"Can he have got out by the window?" The casement in one window was, in fact, open. "Absurd! He couldn't have got away through, the casement." Pyot_tepanovitch crossed the room and went up to the window. "He couldn'_ossibly." All at once he turned round quickly and was aghast at somethin_xtraordinary.
Against the wall facing the windows on the right of the door stood a cupboard.
On the right side of this cupboard, in the corner formed by the cupboard an_he wall, stood Kirillov, and he was standing in a very strange way; motionless, perfectly erect, with his arms held stiffly at his sides, his hea_aised and pressed tightly back against the wall in the very corner, he seeme_o be trying to conceal and efface himself. Everything seemed to show that h_as hiding, yet somehow it was not easy to believe it. Pyotr Stepanovitch wa_tanding a little sideways to the corner, and could only see the projectin_arts of the figure. He could not bring himself to move to the left to get _ull view of Kirillov and solve the mystery. His heart began beatin_iolently, and he felt a sudden rush of blind fury: he started from where h_tood, and, shouting and stamping with his feet, he rushed to the horribl_lace.
But when he reached Kirillov he stopped short again, still more overcome, horror-stricken. What struck him most was that, in spite of his shout and hi_urious rush, the figure did riot stir, did not move in a single limbas thoug_t were of stone or of wax. The pallor of the face was unnatural, the blac_yes were quite unmoving and were staring away at a point in the distance.
Pyotr Stepanovitch lowered the candle and raised it again, lighting up th_igure from all points of view and scrutinising it. He suddenly noticed that, although Kirillov was looking straight before him, he could see him and wa_erhaps watching him out of the corner of his eye. Then the idea occurred t_im to hold the candle right up to the wretch's face, to scorch him and se_hat he would do. He suddenly fancied that Kirillov's chin twitched and tha_omething like a mocking smile passed over his lipsas though he had guesse_yotr Stepanovitch's thought. He shuddered arid, beside himself, clutche_iolently at Kirillov's shoulder.
Then something happened so hideous and so soon over that Pyotr Stepanovitc_ould never afterwards recover a coherent impression of it. He had hardl_ouched Kirillov when the latter bent down quickly and with his head knocke_he candle out of Pyotr Stepanovitch's hand; the candlestick fell with a clan_n the ground and the candle went out. At the same moment he was conscious o_ fearful pain in the little finger of his left hand. He cried out, and al_hat he could remember was that, beside himself, he hit out with all his migh_nd struck three blows with the revolver on the head of Kirillov, who had ben_own to him and had bitten his finger. At last he tore away his finger an_ushed headlong to get out of the house, feeling his way in the dark. He wa_ursued by terrible shouts from the room.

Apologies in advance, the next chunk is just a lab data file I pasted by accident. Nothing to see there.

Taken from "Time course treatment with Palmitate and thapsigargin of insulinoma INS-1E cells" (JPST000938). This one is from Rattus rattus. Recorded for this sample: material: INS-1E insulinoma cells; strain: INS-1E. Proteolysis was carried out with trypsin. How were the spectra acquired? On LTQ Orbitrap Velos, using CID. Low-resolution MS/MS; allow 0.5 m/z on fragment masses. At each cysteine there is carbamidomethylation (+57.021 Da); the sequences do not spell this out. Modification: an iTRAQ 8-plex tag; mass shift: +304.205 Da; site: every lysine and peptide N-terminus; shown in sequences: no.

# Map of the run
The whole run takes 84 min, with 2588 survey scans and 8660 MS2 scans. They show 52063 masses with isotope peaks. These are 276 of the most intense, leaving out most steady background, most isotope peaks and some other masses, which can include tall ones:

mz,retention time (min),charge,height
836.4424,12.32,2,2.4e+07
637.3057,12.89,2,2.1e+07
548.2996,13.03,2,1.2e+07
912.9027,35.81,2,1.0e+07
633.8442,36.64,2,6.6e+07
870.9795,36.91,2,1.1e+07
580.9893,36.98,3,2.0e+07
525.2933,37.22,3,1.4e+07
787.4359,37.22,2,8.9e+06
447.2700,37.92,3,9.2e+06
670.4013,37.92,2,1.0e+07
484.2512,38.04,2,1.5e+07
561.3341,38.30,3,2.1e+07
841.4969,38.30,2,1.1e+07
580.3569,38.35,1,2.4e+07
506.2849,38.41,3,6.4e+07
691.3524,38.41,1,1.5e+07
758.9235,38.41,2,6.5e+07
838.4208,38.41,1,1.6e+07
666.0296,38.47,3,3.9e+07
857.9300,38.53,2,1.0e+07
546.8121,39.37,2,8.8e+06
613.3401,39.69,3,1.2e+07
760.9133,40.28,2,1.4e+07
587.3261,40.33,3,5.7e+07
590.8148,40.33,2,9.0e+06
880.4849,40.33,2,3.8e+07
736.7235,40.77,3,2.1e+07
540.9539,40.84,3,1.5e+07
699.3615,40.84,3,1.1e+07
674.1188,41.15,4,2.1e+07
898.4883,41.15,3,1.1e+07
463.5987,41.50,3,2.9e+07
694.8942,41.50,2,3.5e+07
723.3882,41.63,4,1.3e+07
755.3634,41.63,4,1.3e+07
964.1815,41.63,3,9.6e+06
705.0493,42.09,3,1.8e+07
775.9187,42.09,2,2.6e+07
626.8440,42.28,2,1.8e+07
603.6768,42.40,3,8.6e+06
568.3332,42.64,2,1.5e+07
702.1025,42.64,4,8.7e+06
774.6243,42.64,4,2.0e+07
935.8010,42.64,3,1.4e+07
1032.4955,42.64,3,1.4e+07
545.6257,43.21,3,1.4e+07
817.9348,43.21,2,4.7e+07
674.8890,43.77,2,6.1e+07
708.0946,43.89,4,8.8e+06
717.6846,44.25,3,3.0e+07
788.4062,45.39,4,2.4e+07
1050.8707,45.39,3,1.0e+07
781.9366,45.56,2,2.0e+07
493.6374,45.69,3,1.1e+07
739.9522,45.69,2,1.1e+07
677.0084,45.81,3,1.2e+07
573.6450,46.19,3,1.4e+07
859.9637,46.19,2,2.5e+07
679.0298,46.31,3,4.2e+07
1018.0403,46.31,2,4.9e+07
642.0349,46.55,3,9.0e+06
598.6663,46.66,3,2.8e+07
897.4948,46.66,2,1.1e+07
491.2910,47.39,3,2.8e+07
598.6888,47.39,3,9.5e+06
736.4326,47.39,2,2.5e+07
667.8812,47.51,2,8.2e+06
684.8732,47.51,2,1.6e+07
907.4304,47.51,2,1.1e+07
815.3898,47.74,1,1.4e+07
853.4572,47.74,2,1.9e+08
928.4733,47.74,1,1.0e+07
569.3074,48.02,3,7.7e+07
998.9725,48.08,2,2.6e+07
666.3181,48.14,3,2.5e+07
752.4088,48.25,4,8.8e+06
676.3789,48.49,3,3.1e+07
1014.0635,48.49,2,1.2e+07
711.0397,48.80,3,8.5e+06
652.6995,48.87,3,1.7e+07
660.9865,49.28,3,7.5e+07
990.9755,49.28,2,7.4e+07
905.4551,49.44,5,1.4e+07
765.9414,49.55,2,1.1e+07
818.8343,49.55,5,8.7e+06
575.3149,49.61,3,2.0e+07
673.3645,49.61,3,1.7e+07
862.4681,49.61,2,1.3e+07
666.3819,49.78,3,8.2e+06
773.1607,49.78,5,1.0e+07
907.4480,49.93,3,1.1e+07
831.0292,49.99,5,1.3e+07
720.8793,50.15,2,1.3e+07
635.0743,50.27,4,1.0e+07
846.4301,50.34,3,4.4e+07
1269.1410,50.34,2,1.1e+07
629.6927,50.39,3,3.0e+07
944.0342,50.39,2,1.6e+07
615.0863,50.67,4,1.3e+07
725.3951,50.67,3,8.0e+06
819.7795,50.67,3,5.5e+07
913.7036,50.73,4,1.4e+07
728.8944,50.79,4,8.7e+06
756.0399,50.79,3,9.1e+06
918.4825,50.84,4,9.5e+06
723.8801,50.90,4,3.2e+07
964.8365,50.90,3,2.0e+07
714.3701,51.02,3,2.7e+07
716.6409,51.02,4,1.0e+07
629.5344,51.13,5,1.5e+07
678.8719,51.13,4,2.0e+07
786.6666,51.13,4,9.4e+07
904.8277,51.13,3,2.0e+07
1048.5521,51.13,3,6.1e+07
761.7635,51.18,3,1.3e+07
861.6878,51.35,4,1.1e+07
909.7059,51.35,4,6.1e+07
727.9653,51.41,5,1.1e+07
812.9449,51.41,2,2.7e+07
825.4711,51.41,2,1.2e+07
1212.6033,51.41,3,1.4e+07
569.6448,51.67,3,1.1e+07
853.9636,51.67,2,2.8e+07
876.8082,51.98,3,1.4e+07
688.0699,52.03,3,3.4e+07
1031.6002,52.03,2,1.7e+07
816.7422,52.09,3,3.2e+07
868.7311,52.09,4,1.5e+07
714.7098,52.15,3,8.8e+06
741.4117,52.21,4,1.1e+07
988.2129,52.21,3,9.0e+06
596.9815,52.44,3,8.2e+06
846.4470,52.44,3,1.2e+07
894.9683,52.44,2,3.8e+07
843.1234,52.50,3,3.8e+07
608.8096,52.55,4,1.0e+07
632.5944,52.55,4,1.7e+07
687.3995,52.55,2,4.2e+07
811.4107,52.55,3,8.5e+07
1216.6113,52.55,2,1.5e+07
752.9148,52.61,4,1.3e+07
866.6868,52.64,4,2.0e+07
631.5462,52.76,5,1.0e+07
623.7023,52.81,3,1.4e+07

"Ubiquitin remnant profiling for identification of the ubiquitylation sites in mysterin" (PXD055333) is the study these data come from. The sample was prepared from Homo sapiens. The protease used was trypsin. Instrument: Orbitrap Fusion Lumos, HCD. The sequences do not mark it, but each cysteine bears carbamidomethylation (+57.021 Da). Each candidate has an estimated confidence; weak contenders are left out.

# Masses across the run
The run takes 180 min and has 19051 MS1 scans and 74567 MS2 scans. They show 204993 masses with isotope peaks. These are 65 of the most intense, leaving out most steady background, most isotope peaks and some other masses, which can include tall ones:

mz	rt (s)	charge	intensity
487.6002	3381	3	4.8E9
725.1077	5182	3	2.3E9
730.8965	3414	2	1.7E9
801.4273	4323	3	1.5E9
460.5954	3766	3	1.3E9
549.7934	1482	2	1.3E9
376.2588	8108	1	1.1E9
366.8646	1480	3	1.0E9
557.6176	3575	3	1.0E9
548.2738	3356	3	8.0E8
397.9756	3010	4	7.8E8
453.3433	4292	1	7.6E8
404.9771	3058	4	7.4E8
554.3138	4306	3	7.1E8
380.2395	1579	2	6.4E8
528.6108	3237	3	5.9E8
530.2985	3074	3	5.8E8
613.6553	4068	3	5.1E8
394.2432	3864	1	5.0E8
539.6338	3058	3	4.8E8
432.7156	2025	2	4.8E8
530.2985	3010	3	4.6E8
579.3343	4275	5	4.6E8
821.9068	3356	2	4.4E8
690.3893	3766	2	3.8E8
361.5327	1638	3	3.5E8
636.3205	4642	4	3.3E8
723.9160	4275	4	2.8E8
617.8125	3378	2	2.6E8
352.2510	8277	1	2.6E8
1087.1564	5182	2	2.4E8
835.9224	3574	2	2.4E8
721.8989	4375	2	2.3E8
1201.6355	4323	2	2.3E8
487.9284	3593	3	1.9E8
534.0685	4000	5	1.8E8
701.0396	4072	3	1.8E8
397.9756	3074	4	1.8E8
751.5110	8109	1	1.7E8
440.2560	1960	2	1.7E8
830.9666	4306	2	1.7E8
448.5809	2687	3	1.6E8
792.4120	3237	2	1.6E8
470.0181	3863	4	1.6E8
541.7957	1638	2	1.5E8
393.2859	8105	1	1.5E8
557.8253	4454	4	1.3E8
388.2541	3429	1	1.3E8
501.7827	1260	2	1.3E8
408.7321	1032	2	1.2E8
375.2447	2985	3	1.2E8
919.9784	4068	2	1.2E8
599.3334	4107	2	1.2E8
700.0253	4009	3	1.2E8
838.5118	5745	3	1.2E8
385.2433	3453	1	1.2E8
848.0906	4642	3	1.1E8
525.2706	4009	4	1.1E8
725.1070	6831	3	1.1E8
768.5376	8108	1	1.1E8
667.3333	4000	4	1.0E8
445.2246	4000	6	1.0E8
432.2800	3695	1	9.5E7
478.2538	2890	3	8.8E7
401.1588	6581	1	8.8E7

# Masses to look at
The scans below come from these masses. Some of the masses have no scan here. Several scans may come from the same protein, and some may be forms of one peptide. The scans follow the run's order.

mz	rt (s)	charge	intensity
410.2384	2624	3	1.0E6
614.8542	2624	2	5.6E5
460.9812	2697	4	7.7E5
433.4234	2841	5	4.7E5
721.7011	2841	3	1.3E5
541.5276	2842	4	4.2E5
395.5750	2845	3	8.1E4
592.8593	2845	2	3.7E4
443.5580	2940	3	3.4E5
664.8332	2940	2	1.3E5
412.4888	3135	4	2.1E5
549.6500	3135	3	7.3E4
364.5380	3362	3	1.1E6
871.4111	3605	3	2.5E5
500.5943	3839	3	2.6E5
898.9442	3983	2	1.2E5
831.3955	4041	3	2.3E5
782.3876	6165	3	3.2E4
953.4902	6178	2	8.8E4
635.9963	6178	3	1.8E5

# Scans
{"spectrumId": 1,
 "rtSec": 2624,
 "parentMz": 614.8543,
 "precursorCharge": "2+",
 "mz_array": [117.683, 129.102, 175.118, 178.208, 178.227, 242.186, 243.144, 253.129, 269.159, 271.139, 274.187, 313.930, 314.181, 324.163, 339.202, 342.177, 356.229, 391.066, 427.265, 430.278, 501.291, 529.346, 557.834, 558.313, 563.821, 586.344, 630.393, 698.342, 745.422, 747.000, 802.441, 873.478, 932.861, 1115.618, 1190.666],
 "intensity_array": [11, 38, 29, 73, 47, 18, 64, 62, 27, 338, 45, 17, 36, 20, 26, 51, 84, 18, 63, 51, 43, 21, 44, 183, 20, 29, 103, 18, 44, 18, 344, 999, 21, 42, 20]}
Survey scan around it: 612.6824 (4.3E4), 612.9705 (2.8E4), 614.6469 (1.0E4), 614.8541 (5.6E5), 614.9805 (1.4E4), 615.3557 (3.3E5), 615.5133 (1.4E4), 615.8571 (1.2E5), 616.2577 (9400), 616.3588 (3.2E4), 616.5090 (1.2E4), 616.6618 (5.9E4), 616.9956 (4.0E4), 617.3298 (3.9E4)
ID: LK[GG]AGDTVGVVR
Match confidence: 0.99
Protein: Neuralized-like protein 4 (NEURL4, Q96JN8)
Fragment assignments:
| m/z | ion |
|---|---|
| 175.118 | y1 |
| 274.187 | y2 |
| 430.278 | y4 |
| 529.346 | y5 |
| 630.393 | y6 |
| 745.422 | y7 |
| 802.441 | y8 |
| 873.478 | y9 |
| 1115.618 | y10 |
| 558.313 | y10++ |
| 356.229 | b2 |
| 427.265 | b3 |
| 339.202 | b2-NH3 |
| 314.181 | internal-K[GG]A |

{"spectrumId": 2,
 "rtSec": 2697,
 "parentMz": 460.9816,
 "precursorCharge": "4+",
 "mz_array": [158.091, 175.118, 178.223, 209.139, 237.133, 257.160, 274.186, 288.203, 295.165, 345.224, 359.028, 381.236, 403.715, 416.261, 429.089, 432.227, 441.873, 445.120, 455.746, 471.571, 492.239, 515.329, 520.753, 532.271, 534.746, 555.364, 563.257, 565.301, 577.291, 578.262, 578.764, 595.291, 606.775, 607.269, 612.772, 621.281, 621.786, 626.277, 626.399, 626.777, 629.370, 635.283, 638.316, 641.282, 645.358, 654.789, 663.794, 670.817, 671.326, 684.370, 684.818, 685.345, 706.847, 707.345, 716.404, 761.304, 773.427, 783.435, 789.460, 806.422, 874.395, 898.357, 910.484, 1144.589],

"Directly, directly, directly, directly." Ten times. But he still ran on, an_as running into the porch when he suddenly heard a loud shot. Then he stoppe_hort in the dark porch and stood deliberating for five minutes; at last h_ade his way back into the house. But he had to get the candle. He had only t_eel on the floor on the right of the cupboard for the candlestick; but ho_as he to light the candle? There suddenly came into his mind a vagu_ecollection: he recalled that when he had run into the kitchen the day befor_o attack Fedka he had noticed in passing a large red box of matches in _orner on a shelf. Feeling with his hands, he made his way to the door on th_eft leading to the kitchen, found it, crossed the passage, and went down th_teps. On the shelf, on the very spot where he had just recalled seeing it, h_elt in the dark a full unopened box of matches. He hurriedly went up th_teps again without striking a light, and it was only when he was near th_upboard, at the spot where he had struck Kirillov with the revolver and bee_itten by him, that he remembered his bitten finger, and at the same instan_as conscious that it was unbearably painful. Clenching his teeth, he manage_omehow to light the candle-end, set it in the candlestick again, and looke_bout him: near the open casement, with his feet towards the right-han_orner, lay the dead body of Kirillov. The shot had been fired at the righ_emple and the bullet had come out at the top on the left, shattering th_kull. There were splashes of blood and brains. The revolver was still in th_uicide's hand on the floor. Death must have been instantaneous. After _areful look round, Pyotr Stepanovitch got up and went out on tiptoe, close_he door, left the candle on the table in the outer room, thought a moment, and resolved not to put it out, reflecting that it could not possibly set fir_o anything. Looking once more at the document left on the table, he smile_echanically and then went out of the house, still for some reason walking o_iptoe. He crept through Fedka's hole again and carefully replaced the post_fter him.